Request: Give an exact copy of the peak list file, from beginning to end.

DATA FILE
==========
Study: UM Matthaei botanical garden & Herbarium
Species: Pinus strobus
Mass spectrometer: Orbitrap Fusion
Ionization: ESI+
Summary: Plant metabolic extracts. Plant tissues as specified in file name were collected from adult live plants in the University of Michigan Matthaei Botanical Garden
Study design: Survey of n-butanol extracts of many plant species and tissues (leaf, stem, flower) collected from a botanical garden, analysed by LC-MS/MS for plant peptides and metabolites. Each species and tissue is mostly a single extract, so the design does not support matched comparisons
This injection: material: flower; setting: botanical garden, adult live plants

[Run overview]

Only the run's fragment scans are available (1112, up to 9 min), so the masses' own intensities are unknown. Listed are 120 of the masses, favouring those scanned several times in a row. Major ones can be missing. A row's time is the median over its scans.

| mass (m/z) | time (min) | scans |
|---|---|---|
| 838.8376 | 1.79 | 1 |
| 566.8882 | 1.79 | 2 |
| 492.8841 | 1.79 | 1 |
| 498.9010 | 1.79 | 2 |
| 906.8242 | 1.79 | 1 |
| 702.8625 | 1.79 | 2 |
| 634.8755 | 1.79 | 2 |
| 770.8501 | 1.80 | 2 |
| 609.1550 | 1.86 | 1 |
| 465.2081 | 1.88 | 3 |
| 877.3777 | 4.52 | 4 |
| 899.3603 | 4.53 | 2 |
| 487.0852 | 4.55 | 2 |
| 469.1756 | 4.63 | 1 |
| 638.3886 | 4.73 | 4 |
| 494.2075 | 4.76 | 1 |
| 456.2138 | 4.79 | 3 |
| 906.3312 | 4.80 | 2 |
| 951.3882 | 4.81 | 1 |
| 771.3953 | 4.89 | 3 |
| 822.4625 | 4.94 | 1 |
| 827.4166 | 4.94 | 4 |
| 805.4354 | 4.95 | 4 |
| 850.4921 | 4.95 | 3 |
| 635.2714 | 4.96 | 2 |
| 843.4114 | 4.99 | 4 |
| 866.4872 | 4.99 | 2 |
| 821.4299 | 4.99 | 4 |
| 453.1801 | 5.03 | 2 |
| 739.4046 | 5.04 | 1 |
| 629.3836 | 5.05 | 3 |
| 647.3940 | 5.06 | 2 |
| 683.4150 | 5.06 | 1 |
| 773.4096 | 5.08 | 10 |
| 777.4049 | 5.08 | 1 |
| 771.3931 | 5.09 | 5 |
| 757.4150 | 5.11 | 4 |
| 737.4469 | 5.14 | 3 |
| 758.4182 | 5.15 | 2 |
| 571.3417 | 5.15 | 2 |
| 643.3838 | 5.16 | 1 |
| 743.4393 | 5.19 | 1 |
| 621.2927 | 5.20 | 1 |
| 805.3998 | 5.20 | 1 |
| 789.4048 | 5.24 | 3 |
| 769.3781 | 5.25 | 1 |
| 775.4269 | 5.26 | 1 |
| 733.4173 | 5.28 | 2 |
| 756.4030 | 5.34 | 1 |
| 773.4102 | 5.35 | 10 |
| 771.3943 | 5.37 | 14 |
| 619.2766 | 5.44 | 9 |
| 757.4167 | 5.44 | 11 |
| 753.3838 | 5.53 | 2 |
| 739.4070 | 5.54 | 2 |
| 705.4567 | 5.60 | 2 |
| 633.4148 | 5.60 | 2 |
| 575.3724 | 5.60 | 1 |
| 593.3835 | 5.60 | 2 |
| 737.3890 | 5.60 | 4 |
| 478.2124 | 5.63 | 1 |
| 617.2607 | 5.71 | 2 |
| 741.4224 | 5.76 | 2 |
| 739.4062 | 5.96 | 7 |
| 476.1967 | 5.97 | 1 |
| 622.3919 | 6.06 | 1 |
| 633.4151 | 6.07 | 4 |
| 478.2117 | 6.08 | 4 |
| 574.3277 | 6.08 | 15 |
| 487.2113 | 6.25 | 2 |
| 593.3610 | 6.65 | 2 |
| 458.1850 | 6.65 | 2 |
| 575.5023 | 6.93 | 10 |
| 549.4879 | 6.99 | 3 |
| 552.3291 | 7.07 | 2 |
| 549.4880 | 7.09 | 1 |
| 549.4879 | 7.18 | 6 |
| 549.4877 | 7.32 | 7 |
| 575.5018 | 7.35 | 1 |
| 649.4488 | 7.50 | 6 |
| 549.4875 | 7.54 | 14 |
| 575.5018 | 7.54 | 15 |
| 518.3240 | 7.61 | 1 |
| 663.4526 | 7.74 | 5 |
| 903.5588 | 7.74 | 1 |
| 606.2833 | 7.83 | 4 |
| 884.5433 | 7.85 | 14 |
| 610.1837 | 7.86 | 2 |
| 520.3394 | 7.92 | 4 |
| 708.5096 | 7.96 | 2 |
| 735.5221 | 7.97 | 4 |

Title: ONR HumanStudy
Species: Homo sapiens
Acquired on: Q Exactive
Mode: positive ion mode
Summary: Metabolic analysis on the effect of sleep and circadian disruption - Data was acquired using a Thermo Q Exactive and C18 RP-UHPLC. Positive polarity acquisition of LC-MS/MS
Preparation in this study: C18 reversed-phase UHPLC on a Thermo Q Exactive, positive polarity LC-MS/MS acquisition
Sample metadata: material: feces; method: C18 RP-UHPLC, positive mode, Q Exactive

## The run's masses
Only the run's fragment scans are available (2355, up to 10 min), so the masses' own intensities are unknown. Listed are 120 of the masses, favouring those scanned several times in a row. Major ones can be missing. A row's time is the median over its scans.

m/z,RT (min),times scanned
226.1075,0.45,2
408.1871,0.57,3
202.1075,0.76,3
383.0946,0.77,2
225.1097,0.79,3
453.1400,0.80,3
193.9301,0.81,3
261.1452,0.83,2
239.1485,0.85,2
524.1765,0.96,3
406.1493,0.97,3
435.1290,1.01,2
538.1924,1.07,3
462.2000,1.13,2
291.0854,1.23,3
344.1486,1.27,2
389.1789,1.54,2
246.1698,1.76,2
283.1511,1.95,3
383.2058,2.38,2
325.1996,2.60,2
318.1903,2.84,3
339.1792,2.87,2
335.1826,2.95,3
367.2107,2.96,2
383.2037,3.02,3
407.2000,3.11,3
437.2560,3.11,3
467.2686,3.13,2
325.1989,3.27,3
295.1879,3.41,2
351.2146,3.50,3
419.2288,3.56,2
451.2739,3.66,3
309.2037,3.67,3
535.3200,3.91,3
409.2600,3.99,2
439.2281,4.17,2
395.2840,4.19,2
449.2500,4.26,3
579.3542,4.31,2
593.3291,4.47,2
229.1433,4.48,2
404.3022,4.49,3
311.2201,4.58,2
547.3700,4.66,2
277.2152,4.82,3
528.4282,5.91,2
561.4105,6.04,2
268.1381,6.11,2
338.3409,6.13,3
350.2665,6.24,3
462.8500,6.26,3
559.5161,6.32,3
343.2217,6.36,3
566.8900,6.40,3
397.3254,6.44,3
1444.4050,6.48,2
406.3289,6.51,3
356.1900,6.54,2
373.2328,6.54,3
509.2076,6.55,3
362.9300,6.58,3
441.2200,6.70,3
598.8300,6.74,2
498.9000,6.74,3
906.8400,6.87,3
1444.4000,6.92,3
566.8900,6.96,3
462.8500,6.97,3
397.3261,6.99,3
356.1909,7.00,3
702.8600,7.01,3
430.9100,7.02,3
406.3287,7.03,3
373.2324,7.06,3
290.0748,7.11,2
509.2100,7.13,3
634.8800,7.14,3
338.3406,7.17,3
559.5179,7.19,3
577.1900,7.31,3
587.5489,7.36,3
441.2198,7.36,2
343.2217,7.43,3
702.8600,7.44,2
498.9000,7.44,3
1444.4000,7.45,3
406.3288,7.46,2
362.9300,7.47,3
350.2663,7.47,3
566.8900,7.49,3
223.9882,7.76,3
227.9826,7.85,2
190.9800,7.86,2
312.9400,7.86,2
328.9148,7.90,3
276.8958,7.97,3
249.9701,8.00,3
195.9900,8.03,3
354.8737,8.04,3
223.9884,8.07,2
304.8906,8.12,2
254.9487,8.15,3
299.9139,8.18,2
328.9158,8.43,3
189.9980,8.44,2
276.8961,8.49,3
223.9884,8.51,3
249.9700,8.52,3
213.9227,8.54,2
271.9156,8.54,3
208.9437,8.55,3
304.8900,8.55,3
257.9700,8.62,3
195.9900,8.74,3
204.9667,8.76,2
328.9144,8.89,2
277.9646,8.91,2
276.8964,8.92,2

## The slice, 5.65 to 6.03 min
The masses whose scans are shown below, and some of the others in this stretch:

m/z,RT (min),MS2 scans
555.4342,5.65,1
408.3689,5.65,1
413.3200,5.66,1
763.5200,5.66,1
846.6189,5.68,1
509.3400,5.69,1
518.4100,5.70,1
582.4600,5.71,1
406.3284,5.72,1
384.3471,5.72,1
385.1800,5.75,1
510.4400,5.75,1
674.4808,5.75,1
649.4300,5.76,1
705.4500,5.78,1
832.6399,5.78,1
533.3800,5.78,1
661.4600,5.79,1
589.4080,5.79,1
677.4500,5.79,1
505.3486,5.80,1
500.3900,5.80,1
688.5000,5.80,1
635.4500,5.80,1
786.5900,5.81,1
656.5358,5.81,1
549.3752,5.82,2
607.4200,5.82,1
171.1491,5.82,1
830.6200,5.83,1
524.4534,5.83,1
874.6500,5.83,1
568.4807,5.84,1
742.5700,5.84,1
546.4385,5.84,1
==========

Study: UM Matthaei botanical garden & Herbarium
Species: Pinus strobus
Mass spectrometer: Orbitrap Fusion
Ionization: ESI+
Summary: Plant metabolic extracts. Plant tissues as specified in file name were collected from adult live plants in the University of Michigan Matthaei Botanical Garden
Study design: Survey of n-butanol extracts of many plant species and tissues (leaf, stem, flower) collected from a botanical garden, analysed by LC-MS/MS for plant peptides and metabolites. Each species and tissue is mostly a single extract, so the design does not support matched comparisons
This injection: material: flower; setting: botanical garden, adult live plants

[Run overview]

Only the run's fragment scans are available (1112, up to 9 min), so the masses' own intensities are unknown. Listed are 120 of the masses, favouring those scanned several times in a row. Major ones can be missing. A row's time is the median over its scans.

| mass (m/z) | time (min) | scans |
|---|---|---|
| 838.8376 | 1.79 | 1 |
| 566.8882 | 1.79 | 2 |
| 492.8841 | 1.79 | 1 |
| 498.9010 | 1.79 | 2 |
| 906.8242 | 1.79 | 1 |
| 702.8625 | 1.79 | 2 |
| 634.8755 | 1.79 | 2 |
| 770.8501 | 1.80 | 2 |
| 609.1550 | 1.86 | 1 |
| 465.2081 | 1.88 | 3 |
| 877.3777 | 4.52 | 4 |
| 899.3603 | 4.53 | 2 |
| 487.0852 | 4.55 | 2 |
| 469.1756 | 4.63 | 1 |
| 638.3886 | 4.73 | 4 |
| 494.2075 | 4.76 | 1 |
| 456.2138 | 4.79 | 3 |
| 906.3312 | 4.80 | 2 |
| 951.3882 | 4.81 | 1 |
| 771.3953 | 4.89 | 3 |
| 822.4625 | 4.94 | 1 |
| 827.4166 | 4.94 | 4 |
| 805.4354 | 4.95 | 4 |
| 850.4921 | 4.95 | 3 |
| 635.2714 | 4.96 | 2 |
| 843.4114 | 4.99 | 4 |
| 866.4872 | 4.99 | 2 |
| 821.4299 | 4.99 | 4 |
| 453.1801 | 5.03 | 2 |
| 739.4046 | 5.04 | 1 |
| 629.3836 | 5.05 | 3 |
| 647.3940 | 5.06 | 2 |
| 683.4150 | 5.06 | 1 |
| 773.4096 | 5.08 | 10 |
| 777.4049 | 5.08 | 1 |
| 771.3931 | 5.09 | 5 |
| 757.4150 | 5.11 | 4 |
| 737.4469 | 5.14 | 3 |
| 758.4182 | 5.15 | 2 |
| 571.3417 | 5.15 | 2 |
| 643.3838 | 5.16 | 1 |
| 743.4393 | 5.19 | 1 |
| 621.2927 | 5.20 | 1 |
| 805.3998 | 5.20 | 1 |
| 789.4048 | 5.24 | 3 |
| 769.3781 | 5.25 | 1 |
| 775.4269 | 5.26 | 1 |
| 733.4173 | 5.28 | 2 |
| 756.4030 | 5.34 | 1 |
| 773.4102 | 5.35 | 10 |
| 771.3943 | 5.37 | 14 |
| 619.2766 | 5.44 | 9 |
| 757.4167 | 5.44 | 11 |
| 753.3838 | 5.53 | 2 |
| 739.4070 | 5.54 | 2 |
| 705.4567 | 5.60 | 2 |
| 633.4148 | 5.60 | 2 |
| 575.3724 | 5.60 | 1 |
| 593.3835 | 5.60 | 2 |
| 737.3890 | 5.60 | 4 |
| 478.2124 | 5.63 | 1 |
| 617.2607 | 5.71 | 2 |
| 741.4224 | 5.76 | 2 |
| 739.4062 | 5.96 | 7 |
| 476.1967 | 5.97 | 1 |
| 622.3919 | 6.06 | 1 |
| 633.4151 | 6.07 | 4 |
| 478.2117 | 6.08 | 4 |
| 574.3277 | 6.08 | 15 |
| 487.2113 | 6.25 | 2 |
| 593.3610 | 6.65 | 2 |
| 458.1850 | 6.65 | 2 |
| 575.5023 | 6.93 | 10 |
| 549.4879 | 6.99 | 3 |
| 552.3291 | 7.07 | 2 |
| 549.4880 | 7.09 | 1 |
| 549.4879 | 7.18 | 6 |
| 549.4877 | 7.32 | 7 |
| 575.5018 | 7.35 | 1 |
| 649.4488 | 7.50 | 6 |
| 549.4875 | 7.54 | 14 |
| 575.5018 | 7.54 | 15 |
| 518.3240 | 7.61 | 1 |
| 663.4526 | 7.74 | 5 |
| 903.5588 | 7.74 | 1 |
| 606.2833 | 7.83 | 4 |
| 884.5433 | 7.85 | 14 |
| 610.1837 | 7.86 | 2 |
| 520.3394 | 7.92 | 4 |
| 708.5096 | 7.96 | 2 |
| 735.5221 | 7.97 | 4 |

Title: ONR HumanStudy
Species: Homo sapiens
Acquired on: Q Exactive
Mode: positive ion mode
Summary: Metabolic analysis on the effect of sleep and circadian disruption - Data was acquired using a Thermo Q Exactive and C18 RP-UHPLC. Positive polarity acquisition of LC-MS/MS
Preparation in this study: C18 reversed-phase UHPLC on a Thermo Q Exactive, positive polarity LC-MS/MS acquisition
Sample metadata: material: feces; method: C18 RP-UHPLC, positive mode, Q Exactive

## The run's masses
Only the run's fragment scans are available (2355, up to 10 min), so the masses' own intensities are unknown. Listed are 120 of the masses, favouring those scanned several times in a row. Major ones can be missing. A row's time is the median over its scans.

m/z,RT (min),times scanned
226.1075,0.45,2
408.1871,0.57,3
202.1075,0.76,3
383.0946,0.77,2
225.1097,0.79,3
453.1400,0.80,3
193.9301,0.81,3
261.1452,0.83,2
239.1485,0.85,2
524.1765,0.96,3
406.1493,0.97,3
435.1290,1.01,2
538.1924,1.07,3
462.2000,1.13,2
291.0854,1.23,3
344.1486,1.27,2
389.1789,1.54,2
246.1698,1.76,2
283.1511,1.95,3
383.2058,2.38,2
325.1996,2.60,2
318.1903,2.84,3
339.1792,2.87,2
335.1826,2.95,3
367.2107,2.96,2
383.2037,3.02,3
407.2000,3.11,3
437.2560,3.11,3
467.2686,3.13,2
325.1989,3.27,3
295.1879,3.41,2
351.2146,3.50,3
419.2288,3.56,2
451.2739,3.66,3
309.2037,3.67,3
535.3200,3.91,3
409.2600,3.99,2
439.2281,4.17,2
395.2840,4.19,2
449.2500,4.26,3
579.3542,4.31,2
593.3291,4.47,2
229.1433,4.48,2
404.3022,4.49,3
311.2201,4.58,2
547.3700,4.66,2
277.2152,4.82,3
528.4282,5.91,2
561.4105,6.04,2
268.1381,6.11,2
338.3409,6.13,3
350.2665,6.24,3
462.8500,6.26,3
559.5161,6.32,3
343.2217,6.36,3
566.8900,6.40,3
397.3254,6.44,3
1444.4050,6.48,2
406.3289,6.51,3
356.1900,6.54,2
373.2328,6.54,3
509.2076,6.55,3
362.9300,6.58,3
441.2200,6.70,3
598.8300,6.74,2
498.9000,6.74,3
906.8400,6.87,3
1444.4000,6.92,3
566.8900,6.96,3
462.8500,6.97,3
397.3261,6.99,3
356.1909,7.00,3
702.8600,7.01,3
430.9100,7.02,3
406.3287,7.03,3
373.2324,7.06,3
290.0748,7.11,2
509.2100,7.13,3
634.8800,7.14,3
338.3406,7.17,3
559.5179,7.19,3
577.1900,7.31,3
587.5489,7.36,3
441.2198,7.36,2
343.2217,7.43,3
702.8600,7.44,2
498.9000,7.44,3
1444.4000,7.45,3
406.3288,7.46,2
362.9300,7.47,3
350.2663,7.47,3
566.8900,7.49,3
223.9882,7.76,3
227.9826,7.85,2
190.9800,7.86,2
312.9400,7.86,2
328.9148,7.90,3
276.8958,7.97,3
249.9701,8.00,3
195.9900,8.03,3
354.8737,8.04,3
223.9884,8.07,2
304.8906,8.12,2
254.9487,8.15,3
299.9139,8.18,2
328.9158,8.43,3
189.9980,8.44,2
276.8961,8.49,3
223.9884,8.51,3
249.9700,8.52,3
213.9227,8.54,2
271.9156,8.54,3
208.9437,8.55,3
304.8900,8.55,3
257.9700,8.62,3
195.9900,8.74,3
204.9667,8.76,2
328.9144,8.89,2
277.9646,8.91,2
276.8964,8.92,2

## The slice, 5.65 to 6.03 min
The masses whose scans are shown below, and some of the others in this stretch:

m/z,RT (min),MS2 scans
555.4342,5.65,1
408.3689,5.65,1
413.3200,5.66,1
763.5200,5.66,1
846.6189,5.68,1
509.3400,5.69,1
518.4100,5.70,1
582.4600,5.71,1
406.3284,5.72,1
384.3471,5.72,1
385.1800,5.75,1
510.4400,5.75,1
674.4808,5.75,1
649.4300,5.76,1
705.4500,5.78,1
832.6399,5.78,1
533.3800,5.78,1
661.4600,5.79,1
589.4080,5.79,1
677.4500,5.79,1
505.3486,5.80,1
500.3900,5.80,1
688.5000,5.80,1
635.4500,5.80,1
786.5900,5.81,1
656.5358,5.81,1
549.3752,5.82,2
607.4200,5.82,1
171.1491,5.82,1
830.6200,5.83,1
524.4534,5.83,1
874.6500,5.83,1
568.4807,5.84,1
742.5700,5.84,1
546.4385,5.84,1